A writing exercise about contrasts
|Chloe ran up the stairs with James hot on her heels as the front door gave way with a crash. The old wood was no match for two dozen hungry undead following the scent of living flesh. The groaning of the zombie horde filled the old farmhouse along with the awful stench of death and decay that had accompanied the worst moments of Chloe's life for the last six months. Her throat was raw with her panicking breath as they threw themselves into the master bedroom and slammed the door, leaning all of their weight against it. They both breathed heavily, and the sound of the undead filling the ground floor made her stomach turn and she gripped her sweaty palms tighter on the handle of her axe. The farmhouse had seemed too good to be true when they found it the night before, and now Chloe knew she was right not to believe their luck.|
James nodded at the dark, antique dresser along the wall and she helped him to drag it in front of the door. The dust on top of it was thick and it danced in the streaks of late evening sunlight coming through the window.
"We've got a few minutes before the dumb sons of bitches master the stairs," James said in the drawl she had secretly grown to adore in the last few days. He gestured at the open window on the other side of the room. "But then the only way is out and down."
Outside, there were still zombies trailing out of the woods to join the horde. James's van was parked in front of the house, and it wasn't a huge drop from the bedroom to the porch and then the ground but there were still zombies shambling in the space between the house and the van. Daylight was fading, the sky was violet and once the sun finally dropped beneath the horizon they would have no option but to fight in the dark. The horde's footsteps on the stairs was like thunder and already some of them were scratching and banging at the door. It was now or never, and it was the worst possible time for Chloe to freeze, but she did. Her heart hammered in her ears and her throat constricted and her knees locked. James threw the strap of his shotgun over his shoulder and grabbed her by the arms.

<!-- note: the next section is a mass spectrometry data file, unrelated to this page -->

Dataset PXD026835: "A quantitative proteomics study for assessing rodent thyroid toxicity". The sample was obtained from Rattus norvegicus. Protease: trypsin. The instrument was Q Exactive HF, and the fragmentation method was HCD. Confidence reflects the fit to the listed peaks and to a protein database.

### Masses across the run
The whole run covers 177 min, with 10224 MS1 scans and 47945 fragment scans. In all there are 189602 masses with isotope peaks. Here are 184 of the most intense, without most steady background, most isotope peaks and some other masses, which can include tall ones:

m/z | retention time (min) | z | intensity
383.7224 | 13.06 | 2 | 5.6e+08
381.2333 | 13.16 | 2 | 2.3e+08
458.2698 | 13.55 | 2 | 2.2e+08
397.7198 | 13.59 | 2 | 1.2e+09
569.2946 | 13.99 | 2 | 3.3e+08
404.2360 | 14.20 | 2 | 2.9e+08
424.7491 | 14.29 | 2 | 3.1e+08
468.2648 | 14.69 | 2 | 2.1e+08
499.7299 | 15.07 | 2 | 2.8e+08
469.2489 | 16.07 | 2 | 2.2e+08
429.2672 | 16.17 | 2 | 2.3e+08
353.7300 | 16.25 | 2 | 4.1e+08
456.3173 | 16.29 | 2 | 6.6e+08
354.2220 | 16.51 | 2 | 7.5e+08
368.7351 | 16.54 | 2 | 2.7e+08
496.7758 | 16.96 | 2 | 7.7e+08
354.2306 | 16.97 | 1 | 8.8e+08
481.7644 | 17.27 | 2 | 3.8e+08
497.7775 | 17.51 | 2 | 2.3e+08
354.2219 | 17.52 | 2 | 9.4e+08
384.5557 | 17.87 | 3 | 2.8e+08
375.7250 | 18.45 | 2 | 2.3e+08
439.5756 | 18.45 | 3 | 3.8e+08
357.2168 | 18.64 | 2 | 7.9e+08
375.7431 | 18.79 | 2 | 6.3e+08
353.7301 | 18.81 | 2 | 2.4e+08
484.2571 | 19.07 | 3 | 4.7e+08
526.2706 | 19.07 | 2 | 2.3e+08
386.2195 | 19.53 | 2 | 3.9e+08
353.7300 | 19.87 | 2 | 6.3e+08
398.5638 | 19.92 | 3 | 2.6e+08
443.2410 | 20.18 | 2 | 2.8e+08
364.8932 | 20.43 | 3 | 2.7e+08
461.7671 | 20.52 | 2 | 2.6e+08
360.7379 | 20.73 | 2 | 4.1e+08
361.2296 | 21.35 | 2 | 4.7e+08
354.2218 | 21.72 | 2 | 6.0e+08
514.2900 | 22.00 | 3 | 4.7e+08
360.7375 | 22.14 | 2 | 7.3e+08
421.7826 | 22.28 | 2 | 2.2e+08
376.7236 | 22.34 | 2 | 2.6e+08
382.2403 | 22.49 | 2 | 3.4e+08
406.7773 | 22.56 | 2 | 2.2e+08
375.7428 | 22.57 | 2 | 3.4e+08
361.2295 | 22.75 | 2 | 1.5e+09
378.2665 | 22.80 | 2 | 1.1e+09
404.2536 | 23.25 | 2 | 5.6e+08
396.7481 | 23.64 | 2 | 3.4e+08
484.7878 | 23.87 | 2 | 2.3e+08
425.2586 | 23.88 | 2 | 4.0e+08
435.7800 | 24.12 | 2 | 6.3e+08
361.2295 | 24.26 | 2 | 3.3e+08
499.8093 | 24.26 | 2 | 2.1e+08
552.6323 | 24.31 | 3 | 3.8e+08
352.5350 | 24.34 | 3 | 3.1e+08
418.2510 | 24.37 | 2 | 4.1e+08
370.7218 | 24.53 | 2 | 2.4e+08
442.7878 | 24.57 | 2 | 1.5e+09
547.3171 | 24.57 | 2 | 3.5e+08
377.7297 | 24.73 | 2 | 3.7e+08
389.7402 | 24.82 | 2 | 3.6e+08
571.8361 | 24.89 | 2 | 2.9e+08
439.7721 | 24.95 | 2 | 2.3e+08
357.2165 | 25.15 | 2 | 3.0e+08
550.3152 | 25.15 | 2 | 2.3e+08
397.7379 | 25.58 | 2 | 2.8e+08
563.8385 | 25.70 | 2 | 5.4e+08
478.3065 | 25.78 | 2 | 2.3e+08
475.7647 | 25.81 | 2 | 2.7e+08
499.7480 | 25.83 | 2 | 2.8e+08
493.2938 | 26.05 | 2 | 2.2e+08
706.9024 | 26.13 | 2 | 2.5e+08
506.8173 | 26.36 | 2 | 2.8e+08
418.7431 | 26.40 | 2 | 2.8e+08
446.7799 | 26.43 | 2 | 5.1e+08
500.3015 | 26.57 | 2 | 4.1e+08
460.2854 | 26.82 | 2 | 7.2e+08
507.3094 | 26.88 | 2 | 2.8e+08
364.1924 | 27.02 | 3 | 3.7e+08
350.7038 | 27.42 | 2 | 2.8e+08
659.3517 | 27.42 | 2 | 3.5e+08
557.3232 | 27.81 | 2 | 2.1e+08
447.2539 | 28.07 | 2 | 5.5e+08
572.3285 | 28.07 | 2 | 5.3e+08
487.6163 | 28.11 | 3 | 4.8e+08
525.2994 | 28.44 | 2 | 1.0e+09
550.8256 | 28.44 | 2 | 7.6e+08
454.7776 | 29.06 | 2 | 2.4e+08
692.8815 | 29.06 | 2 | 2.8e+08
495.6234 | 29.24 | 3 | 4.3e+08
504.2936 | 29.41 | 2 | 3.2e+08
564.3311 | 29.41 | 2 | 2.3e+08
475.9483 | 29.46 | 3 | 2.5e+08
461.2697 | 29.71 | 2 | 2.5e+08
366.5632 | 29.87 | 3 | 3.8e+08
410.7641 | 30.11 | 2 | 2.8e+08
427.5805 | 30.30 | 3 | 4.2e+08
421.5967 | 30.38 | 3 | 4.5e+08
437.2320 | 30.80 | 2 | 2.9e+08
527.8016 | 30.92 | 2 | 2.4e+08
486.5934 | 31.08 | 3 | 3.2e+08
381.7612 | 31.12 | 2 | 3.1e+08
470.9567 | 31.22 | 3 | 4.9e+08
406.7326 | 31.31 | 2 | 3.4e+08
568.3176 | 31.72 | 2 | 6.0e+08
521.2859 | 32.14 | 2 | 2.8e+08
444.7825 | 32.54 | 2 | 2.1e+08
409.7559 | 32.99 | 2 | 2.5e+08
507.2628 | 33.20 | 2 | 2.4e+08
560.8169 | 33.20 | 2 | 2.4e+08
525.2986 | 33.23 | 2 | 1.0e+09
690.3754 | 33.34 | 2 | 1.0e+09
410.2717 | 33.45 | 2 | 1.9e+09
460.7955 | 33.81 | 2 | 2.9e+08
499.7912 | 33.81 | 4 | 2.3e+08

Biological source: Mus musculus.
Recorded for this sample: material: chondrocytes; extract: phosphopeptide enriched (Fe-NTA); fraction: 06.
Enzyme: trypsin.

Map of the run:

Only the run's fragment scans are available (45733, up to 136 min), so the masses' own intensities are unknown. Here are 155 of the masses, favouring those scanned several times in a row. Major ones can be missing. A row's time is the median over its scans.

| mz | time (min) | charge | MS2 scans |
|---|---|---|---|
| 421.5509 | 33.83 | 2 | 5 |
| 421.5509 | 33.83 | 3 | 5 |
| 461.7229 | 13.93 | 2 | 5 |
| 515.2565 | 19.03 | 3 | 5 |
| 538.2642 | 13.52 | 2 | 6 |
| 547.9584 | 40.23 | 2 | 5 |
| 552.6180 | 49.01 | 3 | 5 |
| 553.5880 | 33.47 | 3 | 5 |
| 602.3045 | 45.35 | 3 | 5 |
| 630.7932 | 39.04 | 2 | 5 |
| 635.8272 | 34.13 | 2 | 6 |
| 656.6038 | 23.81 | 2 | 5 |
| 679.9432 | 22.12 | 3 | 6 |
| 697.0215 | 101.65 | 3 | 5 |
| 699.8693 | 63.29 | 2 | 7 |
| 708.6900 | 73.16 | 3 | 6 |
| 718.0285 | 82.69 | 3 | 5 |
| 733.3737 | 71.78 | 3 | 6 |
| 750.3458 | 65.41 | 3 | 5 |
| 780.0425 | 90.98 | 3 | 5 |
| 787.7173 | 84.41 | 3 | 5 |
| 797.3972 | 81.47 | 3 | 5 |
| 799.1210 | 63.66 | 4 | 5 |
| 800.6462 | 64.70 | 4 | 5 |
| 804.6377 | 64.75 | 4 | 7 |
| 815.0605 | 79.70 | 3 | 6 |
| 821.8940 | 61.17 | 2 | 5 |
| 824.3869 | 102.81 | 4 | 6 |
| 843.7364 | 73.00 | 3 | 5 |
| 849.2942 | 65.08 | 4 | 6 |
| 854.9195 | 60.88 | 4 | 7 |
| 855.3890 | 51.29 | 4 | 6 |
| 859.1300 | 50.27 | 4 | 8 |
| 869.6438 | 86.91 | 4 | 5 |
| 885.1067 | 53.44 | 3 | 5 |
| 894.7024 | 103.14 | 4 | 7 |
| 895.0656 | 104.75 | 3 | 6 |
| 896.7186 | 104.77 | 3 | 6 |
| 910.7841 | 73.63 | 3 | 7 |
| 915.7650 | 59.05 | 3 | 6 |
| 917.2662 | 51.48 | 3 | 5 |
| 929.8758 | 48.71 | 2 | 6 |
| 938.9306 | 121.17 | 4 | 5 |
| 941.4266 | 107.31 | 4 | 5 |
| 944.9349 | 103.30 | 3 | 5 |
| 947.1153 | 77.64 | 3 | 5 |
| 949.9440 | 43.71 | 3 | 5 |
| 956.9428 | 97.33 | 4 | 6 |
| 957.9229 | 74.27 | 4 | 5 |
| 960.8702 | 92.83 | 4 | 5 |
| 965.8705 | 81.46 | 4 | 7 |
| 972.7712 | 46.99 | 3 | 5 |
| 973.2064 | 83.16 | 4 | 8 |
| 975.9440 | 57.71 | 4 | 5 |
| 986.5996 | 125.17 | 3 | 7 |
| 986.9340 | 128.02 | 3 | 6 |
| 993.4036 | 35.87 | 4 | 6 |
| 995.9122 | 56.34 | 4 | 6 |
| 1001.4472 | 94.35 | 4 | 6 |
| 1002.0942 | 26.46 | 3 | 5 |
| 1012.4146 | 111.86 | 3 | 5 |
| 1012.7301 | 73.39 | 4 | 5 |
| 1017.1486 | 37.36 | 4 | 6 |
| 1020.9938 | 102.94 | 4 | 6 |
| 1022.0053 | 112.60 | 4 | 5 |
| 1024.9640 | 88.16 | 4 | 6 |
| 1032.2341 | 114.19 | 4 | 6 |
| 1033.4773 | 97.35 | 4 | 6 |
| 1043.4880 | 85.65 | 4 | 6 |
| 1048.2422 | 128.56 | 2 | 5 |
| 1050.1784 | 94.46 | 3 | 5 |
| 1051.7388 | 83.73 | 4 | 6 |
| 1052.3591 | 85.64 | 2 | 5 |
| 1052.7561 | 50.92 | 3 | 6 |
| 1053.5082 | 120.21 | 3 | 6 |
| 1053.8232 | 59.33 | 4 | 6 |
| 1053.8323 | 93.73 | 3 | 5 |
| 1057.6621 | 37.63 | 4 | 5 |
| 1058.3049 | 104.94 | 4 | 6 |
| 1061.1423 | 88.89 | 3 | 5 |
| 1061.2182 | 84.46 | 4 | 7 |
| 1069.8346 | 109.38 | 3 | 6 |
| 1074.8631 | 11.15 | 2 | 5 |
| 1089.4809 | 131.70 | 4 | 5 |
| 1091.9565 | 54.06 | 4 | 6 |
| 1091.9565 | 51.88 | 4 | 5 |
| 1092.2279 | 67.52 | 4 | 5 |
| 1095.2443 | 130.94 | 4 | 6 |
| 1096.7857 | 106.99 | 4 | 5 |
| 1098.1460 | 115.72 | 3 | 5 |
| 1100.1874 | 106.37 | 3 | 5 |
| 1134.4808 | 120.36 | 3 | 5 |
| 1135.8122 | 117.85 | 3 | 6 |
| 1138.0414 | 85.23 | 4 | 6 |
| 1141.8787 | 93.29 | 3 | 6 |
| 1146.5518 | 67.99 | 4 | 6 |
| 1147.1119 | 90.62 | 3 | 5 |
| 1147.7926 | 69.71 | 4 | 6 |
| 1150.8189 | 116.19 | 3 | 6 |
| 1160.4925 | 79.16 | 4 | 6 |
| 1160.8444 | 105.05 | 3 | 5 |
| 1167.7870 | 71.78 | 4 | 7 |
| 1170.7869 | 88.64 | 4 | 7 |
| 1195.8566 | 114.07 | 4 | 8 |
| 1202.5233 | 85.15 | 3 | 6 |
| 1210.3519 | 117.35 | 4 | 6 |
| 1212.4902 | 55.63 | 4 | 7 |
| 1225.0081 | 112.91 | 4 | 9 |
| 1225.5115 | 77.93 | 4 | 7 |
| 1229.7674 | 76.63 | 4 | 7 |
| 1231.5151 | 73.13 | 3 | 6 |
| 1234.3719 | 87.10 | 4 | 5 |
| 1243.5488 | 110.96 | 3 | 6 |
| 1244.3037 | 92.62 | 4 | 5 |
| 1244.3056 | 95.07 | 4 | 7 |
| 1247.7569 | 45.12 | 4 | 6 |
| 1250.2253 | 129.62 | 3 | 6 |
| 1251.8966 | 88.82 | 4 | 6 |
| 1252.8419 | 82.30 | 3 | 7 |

"Hey, we've got this," he said, soft and reassuring in that strange way of his that had made her trust him when their paths first crossed days ago. His forehead was creased and his eyes were wide and he pinned her with his gaze. "We jump, we run straight for the van. Swing that axe at anything that gets close but don't stop moving."
Chloe nodded, regaining control. She hadn't survived six months alone in the zombie apocalypse by panicking and had always prided herself on facing her fears. But the problem with letting someone get close was then having to worry about what might happen to them, and even though she had only known him for a few days she didn't think she could bear the thought of going back to being alone. His dark eyes roamed her face. In defiance of her panic, she acted on an urge she had been fighting for days and kissed him.
As first kisses went, it was rough and imperfect, a clash of teeth and dry, closed lips. The angle was wrong and she had to balance on her toes because James was a head taller than her and she couldn't use her hands because they were holding the handle of the axe between their bodies. He smelled of sweat and gasoline and her hair was greasy and it was somehow the most and least romantic moment of her life all at once. The world around them disappeared as if she had stuck her head under water, the sounds muffled and distant. The undead wouldn't reach her here as long as she kept kissing him. She absorbed every detail and committed it all to memory. If she lost him she would have this at least, and if she died escaping this house it would be with his kiss on her lips. She could feel the pounding of her own heart in her ears and the warmth of his solid frame where he pressed close against her. They pulled apart and the awful groaning and scratching and banging of the horde came back even louder than before. They were attacking the door in earnest now and the old dresser rattled with each impact. Her blood ran hot as James stared at her. He ran a thumb over her cheek. Not a goodbye, she thought, not if either of them could help it when they had only just found each other in this hell.
"Time to go," she said. She was first to climb out the window.